Tag Archives: virgil flowers

‘Mad River’ is an excellent read!

If you take a look at the “Books” tab at the top of the page, it will be no secret that I’m a big fan of author John Sandford. I just finished his most recent Virgil Flowers novel, “Mad River,” and loved it.

Sandford’s books aren’t great literature; he doesn’t even try for that. He just tells a great story.

The Virgil Flowers series is one of two of Sandford’s crime novel series. His primary, and longest-running series is the “Prey” series, which he began about a hundred years ago. That series of books focuses on a Minneapolis police detective, turned assistant chief, turned state investigator, Lucas Davenport. Davenport is smart, rich, urbane and smart-assed. Several years ago, Sandford took one of his secondary characters from the Prey books, Virgil Flowers (also known by his friends and colleagues as “that f_cking Flowers”) and created a second series of crime novels. While Davenport and his crew work the Twin Cities, Flowers works crimes out in rural Minnesota.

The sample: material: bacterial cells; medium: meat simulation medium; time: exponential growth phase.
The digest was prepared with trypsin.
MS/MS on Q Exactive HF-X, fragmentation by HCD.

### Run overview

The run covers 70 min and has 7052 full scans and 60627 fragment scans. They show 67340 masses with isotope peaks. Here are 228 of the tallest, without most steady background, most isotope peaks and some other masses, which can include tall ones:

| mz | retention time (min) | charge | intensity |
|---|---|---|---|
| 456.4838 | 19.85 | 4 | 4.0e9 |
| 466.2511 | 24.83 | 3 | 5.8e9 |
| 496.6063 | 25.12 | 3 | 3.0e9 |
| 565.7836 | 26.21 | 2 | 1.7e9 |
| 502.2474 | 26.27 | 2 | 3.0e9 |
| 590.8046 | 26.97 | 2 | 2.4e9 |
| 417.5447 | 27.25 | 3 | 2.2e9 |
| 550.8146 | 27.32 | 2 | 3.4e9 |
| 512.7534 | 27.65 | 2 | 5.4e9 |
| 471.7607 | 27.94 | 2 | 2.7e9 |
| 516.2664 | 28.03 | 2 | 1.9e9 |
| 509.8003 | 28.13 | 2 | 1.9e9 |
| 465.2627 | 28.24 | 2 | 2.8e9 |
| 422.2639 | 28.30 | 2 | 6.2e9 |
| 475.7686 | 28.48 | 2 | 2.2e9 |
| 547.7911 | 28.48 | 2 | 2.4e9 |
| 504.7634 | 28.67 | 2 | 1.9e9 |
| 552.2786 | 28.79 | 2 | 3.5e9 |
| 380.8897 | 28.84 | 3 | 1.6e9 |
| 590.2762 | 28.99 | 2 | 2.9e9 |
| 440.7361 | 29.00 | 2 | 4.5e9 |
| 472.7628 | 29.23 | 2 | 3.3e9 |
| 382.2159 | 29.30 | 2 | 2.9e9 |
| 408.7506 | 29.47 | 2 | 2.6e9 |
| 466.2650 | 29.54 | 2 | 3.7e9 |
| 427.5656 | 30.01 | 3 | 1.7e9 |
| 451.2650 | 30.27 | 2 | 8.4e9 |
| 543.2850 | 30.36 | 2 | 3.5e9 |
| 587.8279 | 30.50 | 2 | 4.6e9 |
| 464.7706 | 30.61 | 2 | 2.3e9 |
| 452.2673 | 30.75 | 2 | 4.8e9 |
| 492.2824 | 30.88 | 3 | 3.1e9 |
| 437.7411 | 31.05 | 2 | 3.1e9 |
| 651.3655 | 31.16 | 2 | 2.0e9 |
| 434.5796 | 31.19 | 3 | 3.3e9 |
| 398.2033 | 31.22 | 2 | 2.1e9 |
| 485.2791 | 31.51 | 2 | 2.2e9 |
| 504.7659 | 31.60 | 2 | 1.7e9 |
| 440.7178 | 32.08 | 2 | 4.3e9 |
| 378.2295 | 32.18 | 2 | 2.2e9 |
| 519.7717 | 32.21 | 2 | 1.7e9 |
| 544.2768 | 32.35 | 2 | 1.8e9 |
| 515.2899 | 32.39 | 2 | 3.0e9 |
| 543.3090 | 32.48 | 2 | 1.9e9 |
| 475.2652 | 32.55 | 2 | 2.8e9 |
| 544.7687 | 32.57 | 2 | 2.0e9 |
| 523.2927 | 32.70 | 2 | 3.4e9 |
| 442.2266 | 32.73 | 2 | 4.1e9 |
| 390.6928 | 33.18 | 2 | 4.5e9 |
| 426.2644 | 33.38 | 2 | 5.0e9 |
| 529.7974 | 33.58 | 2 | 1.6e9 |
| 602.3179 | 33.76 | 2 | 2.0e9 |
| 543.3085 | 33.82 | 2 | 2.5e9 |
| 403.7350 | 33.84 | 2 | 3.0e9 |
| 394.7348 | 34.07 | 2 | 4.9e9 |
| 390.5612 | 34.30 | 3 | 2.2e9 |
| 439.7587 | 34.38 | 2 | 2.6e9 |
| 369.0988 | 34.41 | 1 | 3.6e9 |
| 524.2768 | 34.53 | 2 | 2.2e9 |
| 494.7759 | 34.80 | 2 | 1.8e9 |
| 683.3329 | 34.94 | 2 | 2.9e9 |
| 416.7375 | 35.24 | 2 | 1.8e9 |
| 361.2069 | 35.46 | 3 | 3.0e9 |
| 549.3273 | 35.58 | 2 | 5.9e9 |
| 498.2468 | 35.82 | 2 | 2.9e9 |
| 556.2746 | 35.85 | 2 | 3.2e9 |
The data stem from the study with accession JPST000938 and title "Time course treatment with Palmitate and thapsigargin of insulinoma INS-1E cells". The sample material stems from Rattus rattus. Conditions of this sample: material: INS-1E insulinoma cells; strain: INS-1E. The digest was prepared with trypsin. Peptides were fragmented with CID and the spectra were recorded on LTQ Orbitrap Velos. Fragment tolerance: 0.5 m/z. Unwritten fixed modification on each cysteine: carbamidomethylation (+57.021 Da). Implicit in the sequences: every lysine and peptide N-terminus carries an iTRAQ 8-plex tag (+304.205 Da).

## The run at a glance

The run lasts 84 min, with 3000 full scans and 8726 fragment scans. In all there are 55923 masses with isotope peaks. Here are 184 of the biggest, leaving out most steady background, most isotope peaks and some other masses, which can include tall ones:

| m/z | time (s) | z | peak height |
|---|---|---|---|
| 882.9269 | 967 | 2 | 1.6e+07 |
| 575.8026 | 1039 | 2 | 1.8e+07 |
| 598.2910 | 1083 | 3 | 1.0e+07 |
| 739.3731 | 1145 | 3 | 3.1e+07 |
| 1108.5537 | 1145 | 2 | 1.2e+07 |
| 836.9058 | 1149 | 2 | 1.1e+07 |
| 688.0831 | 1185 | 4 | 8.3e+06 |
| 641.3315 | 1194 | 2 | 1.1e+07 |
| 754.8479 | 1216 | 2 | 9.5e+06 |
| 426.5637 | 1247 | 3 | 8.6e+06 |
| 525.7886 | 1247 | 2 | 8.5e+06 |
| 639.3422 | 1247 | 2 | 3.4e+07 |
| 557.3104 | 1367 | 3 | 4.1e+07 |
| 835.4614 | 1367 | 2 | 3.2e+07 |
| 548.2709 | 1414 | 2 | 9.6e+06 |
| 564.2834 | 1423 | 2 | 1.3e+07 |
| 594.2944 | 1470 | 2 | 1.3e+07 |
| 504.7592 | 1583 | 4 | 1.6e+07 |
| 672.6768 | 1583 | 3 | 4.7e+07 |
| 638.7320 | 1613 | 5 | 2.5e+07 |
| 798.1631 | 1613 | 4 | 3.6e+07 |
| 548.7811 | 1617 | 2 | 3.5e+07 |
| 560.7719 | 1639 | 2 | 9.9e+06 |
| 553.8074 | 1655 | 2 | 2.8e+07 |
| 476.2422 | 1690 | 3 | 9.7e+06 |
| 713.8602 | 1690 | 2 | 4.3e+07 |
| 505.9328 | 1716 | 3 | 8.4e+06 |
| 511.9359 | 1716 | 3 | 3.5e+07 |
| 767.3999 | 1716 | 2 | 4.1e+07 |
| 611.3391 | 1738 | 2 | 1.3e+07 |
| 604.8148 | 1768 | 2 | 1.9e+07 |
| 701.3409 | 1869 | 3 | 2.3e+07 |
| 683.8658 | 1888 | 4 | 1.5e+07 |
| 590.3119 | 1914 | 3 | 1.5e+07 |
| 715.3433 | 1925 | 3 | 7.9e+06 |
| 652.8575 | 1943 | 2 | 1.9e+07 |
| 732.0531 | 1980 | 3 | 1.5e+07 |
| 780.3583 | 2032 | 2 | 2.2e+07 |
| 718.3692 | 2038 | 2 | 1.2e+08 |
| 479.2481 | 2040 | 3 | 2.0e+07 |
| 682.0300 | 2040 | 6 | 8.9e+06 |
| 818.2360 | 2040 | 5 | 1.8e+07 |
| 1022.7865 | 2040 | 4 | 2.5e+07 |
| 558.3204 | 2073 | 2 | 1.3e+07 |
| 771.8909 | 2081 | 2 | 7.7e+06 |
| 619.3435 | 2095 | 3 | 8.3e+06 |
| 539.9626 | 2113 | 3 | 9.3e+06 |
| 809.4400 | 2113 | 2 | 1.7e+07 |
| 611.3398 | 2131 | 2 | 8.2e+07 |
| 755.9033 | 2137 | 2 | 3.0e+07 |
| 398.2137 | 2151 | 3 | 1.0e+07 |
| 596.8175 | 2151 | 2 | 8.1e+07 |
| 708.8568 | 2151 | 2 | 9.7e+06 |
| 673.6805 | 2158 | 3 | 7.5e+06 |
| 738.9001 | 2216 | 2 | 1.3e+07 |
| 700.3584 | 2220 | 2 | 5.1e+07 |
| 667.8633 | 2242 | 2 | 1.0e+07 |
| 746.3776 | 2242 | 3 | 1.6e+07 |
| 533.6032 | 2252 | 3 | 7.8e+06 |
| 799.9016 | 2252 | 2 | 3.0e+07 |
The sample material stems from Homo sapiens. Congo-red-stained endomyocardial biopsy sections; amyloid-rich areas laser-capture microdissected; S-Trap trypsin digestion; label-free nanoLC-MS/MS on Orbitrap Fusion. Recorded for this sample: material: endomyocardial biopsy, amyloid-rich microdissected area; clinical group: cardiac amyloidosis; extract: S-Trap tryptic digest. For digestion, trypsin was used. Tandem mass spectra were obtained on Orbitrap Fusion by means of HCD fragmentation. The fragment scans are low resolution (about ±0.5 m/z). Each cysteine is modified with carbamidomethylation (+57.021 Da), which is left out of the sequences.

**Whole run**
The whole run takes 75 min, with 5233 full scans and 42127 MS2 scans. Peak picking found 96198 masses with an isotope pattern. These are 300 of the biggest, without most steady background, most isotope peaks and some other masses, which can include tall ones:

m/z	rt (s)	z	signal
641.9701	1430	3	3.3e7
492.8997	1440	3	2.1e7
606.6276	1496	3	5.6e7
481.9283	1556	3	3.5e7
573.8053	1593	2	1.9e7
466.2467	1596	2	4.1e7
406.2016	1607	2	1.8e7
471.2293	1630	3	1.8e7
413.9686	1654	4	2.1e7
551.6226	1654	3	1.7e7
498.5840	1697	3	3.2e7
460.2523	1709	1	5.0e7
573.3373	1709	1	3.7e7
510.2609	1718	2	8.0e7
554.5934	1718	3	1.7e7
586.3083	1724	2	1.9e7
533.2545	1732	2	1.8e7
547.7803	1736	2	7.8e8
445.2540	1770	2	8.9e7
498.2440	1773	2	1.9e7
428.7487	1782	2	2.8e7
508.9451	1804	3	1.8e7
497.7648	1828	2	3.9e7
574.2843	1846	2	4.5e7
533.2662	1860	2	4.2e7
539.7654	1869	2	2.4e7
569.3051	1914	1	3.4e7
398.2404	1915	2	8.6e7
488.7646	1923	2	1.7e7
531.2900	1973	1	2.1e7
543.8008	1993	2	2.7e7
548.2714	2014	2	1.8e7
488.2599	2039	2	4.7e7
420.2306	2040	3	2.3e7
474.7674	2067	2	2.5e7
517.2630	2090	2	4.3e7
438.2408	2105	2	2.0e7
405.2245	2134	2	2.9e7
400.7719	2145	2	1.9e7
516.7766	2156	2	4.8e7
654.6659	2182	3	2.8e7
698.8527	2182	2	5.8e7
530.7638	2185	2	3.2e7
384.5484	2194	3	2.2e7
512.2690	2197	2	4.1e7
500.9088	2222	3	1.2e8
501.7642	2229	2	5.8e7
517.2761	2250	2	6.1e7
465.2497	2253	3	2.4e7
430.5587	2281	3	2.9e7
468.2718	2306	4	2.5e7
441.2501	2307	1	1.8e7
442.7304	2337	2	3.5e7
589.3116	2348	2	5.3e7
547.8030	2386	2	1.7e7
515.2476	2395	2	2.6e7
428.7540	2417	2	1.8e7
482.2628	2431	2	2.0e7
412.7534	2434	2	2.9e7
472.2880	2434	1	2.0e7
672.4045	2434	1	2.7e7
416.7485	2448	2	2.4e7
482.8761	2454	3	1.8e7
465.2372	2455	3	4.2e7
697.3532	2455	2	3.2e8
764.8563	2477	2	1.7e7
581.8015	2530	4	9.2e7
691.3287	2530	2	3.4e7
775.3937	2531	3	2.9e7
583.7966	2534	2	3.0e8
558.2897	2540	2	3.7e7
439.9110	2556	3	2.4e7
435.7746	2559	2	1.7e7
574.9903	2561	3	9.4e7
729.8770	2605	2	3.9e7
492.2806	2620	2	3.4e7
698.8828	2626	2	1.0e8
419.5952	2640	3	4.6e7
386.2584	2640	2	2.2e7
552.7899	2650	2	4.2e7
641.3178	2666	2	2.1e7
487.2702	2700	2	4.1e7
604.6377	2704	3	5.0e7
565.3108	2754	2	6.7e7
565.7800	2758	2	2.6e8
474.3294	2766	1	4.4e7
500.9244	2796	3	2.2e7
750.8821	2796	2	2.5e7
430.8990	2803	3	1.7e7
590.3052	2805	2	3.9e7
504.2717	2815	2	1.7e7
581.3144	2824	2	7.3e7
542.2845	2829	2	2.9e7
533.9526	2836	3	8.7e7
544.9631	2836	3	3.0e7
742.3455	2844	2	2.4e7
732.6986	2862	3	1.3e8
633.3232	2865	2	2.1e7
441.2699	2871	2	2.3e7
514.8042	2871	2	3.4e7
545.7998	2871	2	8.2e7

While it is helpful to read some of the books in order, it is not necessary. While with some authors (Patricia Cornwell, for instance) there are often important plot references to previous books, that is not so with Sandford’s books. It helps to know the characters, but you can pick up any of his books and fully enjoy it without having read any others.

Sandford’s strength is in his characters. His protagonists are the kind of people you would love to go hang out with for a while. He even creates bad-guys who can generate some empathy. And since all his main characters are wise-crackers, the dialogue can be great.